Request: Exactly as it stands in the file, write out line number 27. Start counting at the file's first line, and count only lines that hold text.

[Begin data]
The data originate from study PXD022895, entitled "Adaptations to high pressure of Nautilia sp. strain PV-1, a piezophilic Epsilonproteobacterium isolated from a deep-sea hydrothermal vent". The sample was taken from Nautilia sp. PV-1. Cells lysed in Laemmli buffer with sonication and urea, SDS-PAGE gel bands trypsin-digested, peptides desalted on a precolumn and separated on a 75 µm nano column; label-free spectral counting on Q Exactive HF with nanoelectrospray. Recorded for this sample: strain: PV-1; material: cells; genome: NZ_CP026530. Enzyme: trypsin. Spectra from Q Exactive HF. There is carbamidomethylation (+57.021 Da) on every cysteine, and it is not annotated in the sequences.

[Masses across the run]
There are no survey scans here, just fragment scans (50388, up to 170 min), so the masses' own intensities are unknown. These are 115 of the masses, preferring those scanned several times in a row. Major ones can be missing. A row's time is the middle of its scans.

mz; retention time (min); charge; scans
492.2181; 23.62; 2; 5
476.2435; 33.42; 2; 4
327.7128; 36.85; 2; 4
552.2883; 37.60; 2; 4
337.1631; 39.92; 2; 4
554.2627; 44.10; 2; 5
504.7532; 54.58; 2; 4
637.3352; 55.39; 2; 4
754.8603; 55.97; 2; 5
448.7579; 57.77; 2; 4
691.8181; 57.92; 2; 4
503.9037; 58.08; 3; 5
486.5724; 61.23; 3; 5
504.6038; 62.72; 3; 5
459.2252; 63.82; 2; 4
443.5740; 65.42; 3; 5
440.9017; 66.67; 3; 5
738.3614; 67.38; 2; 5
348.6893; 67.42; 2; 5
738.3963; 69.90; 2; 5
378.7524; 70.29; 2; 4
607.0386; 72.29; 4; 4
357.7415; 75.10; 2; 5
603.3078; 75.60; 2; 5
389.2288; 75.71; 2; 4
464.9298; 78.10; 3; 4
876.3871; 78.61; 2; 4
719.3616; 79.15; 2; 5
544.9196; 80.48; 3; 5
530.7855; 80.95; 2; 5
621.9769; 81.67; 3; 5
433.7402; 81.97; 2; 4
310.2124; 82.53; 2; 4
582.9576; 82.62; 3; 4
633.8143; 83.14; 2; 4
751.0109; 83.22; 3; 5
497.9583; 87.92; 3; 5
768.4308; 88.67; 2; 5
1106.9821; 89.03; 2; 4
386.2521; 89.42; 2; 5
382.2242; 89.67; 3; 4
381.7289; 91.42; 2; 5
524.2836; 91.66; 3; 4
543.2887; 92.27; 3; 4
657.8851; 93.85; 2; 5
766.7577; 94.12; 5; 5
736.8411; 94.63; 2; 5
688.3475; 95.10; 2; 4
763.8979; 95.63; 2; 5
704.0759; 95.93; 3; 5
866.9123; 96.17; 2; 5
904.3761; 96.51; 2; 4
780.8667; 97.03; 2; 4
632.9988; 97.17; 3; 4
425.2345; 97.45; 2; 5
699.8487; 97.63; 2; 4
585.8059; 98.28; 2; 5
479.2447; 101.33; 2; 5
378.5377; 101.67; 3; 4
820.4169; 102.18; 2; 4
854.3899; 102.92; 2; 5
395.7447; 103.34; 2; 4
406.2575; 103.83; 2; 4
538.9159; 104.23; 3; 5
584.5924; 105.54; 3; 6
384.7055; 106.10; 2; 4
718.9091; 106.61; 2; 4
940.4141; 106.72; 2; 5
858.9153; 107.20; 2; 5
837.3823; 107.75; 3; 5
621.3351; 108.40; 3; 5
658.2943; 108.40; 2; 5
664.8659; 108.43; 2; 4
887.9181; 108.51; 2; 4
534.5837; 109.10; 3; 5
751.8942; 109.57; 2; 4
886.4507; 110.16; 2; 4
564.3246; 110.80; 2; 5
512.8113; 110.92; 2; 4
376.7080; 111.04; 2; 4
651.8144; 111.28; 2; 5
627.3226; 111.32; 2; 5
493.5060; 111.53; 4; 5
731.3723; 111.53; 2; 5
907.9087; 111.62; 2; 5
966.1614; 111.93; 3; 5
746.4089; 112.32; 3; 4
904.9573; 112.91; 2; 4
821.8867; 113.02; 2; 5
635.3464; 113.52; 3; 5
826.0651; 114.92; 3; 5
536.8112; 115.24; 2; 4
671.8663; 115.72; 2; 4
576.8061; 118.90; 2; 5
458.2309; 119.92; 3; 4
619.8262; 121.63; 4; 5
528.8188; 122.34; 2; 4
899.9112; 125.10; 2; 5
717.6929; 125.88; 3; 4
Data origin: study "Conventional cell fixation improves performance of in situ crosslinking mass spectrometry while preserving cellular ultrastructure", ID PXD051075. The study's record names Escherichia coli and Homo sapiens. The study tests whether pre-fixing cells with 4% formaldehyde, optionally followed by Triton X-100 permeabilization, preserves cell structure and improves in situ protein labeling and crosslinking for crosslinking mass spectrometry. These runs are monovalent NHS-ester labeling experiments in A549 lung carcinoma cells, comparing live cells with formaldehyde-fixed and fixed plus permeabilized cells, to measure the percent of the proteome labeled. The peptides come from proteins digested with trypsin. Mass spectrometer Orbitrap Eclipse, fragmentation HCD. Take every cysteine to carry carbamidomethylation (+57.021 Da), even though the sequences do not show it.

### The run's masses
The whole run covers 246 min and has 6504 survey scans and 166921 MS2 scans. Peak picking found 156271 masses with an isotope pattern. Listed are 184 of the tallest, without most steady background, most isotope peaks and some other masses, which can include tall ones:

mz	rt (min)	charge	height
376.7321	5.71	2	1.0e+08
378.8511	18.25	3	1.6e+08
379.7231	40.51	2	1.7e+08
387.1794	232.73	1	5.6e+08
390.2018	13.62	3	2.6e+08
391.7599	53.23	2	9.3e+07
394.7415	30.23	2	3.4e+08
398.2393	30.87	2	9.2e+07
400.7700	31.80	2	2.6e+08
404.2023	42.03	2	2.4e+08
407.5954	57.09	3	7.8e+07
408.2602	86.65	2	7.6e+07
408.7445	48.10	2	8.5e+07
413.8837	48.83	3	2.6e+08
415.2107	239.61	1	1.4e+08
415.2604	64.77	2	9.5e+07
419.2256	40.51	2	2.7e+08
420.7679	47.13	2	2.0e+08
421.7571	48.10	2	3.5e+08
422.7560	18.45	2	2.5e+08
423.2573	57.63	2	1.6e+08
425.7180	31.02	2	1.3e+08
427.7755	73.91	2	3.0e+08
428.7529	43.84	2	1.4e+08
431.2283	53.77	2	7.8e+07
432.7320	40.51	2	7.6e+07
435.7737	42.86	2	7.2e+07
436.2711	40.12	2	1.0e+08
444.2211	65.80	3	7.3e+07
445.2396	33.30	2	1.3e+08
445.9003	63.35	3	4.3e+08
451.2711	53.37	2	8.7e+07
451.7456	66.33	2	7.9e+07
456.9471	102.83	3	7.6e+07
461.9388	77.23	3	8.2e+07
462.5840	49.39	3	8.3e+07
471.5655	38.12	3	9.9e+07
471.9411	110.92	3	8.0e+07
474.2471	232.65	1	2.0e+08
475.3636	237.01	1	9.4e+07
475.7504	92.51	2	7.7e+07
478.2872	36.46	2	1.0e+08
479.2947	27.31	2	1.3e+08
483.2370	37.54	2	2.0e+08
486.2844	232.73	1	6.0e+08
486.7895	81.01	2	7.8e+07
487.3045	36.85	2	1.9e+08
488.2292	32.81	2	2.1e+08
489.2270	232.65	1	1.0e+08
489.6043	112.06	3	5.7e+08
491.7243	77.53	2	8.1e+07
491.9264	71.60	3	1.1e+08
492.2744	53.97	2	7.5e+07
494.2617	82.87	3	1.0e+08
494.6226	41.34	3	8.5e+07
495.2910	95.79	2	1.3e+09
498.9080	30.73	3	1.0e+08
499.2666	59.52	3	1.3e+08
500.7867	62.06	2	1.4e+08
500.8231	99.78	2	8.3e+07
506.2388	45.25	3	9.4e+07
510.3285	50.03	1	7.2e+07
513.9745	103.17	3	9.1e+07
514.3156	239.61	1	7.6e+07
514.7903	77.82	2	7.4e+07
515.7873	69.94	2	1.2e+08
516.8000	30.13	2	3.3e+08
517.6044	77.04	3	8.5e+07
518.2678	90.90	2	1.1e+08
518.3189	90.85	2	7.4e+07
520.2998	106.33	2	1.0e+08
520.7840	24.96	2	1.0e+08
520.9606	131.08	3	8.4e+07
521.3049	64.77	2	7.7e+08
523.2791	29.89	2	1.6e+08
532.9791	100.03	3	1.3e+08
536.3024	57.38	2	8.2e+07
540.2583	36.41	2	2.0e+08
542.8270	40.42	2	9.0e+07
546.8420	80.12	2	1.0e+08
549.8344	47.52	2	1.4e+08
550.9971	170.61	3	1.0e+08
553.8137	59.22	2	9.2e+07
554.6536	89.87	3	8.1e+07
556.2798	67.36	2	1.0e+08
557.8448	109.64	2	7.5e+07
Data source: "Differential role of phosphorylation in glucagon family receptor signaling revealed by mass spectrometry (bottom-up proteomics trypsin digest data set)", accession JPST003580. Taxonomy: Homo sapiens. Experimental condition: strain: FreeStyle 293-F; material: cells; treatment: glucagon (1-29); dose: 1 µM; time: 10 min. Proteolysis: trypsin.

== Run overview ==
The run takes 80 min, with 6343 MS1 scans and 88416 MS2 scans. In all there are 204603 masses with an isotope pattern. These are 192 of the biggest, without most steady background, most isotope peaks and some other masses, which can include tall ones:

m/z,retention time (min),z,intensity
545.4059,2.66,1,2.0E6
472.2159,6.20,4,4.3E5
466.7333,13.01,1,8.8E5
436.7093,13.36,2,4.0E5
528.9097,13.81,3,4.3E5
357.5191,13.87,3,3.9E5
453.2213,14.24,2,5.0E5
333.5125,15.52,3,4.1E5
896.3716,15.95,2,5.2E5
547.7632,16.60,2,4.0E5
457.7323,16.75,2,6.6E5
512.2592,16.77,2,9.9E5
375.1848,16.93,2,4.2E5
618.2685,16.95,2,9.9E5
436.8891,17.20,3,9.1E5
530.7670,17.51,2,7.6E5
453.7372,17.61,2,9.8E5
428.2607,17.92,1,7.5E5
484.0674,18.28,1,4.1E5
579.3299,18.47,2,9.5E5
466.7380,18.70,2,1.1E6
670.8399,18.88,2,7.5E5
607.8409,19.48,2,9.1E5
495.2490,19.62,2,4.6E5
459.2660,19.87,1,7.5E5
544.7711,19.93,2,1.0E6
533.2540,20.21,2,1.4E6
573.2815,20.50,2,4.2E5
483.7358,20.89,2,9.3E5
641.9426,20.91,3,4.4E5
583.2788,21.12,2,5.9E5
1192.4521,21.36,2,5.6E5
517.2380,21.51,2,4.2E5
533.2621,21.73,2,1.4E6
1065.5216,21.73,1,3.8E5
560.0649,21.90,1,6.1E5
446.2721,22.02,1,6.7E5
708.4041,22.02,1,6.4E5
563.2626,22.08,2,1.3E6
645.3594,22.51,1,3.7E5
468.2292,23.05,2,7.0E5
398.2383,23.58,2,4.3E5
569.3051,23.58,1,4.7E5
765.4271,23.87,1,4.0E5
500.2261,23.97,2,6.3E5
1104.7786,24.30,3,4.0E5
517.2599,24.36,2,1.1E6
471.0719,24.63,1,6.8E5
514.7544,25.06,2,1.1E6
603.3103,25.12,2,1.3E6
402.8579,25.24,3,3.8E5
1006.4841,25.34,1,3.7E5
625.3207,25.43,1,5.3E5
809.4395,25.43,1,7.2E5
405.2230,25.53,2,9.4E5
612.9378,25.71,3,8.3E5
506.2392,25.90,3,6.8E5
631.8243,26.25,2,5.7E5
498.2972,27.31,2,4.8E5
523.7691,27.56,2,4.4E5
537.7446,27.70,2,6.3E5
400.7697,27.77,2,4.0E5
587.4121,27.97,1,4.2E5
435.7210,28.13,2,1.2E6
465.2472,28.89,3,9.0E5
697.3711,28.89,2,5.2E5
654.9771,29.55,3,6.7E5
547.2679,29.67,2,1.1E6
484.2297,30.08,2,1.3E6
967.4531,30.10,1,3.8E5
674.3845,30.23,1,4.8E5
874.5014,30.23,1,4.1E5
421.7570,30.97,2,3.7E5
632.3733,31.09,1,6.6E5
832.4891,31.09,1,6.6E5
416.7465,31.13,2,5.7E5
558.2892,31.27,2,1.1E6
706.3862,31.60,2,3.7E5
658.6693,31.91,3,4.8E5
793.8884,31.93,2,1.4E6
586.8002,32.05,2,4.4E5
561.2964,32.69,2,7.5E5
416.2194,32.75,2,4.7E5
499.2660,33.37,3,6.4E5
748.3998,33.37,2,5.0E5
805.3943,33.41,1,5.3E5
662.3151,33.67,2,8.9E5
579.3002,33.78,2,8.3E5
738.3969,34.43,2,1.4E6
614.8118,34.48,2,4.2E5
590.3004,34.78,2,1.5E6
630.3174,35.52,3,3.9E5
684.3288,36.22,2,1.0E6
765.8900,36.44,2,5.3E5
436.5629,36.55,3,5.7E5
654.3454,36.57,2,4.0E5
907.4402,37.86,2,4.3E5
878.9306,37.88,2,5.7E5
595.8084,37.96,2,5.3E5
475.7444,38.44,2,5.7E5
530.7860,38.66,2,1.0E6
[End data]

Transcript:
357.7415; 75.10; 2; 5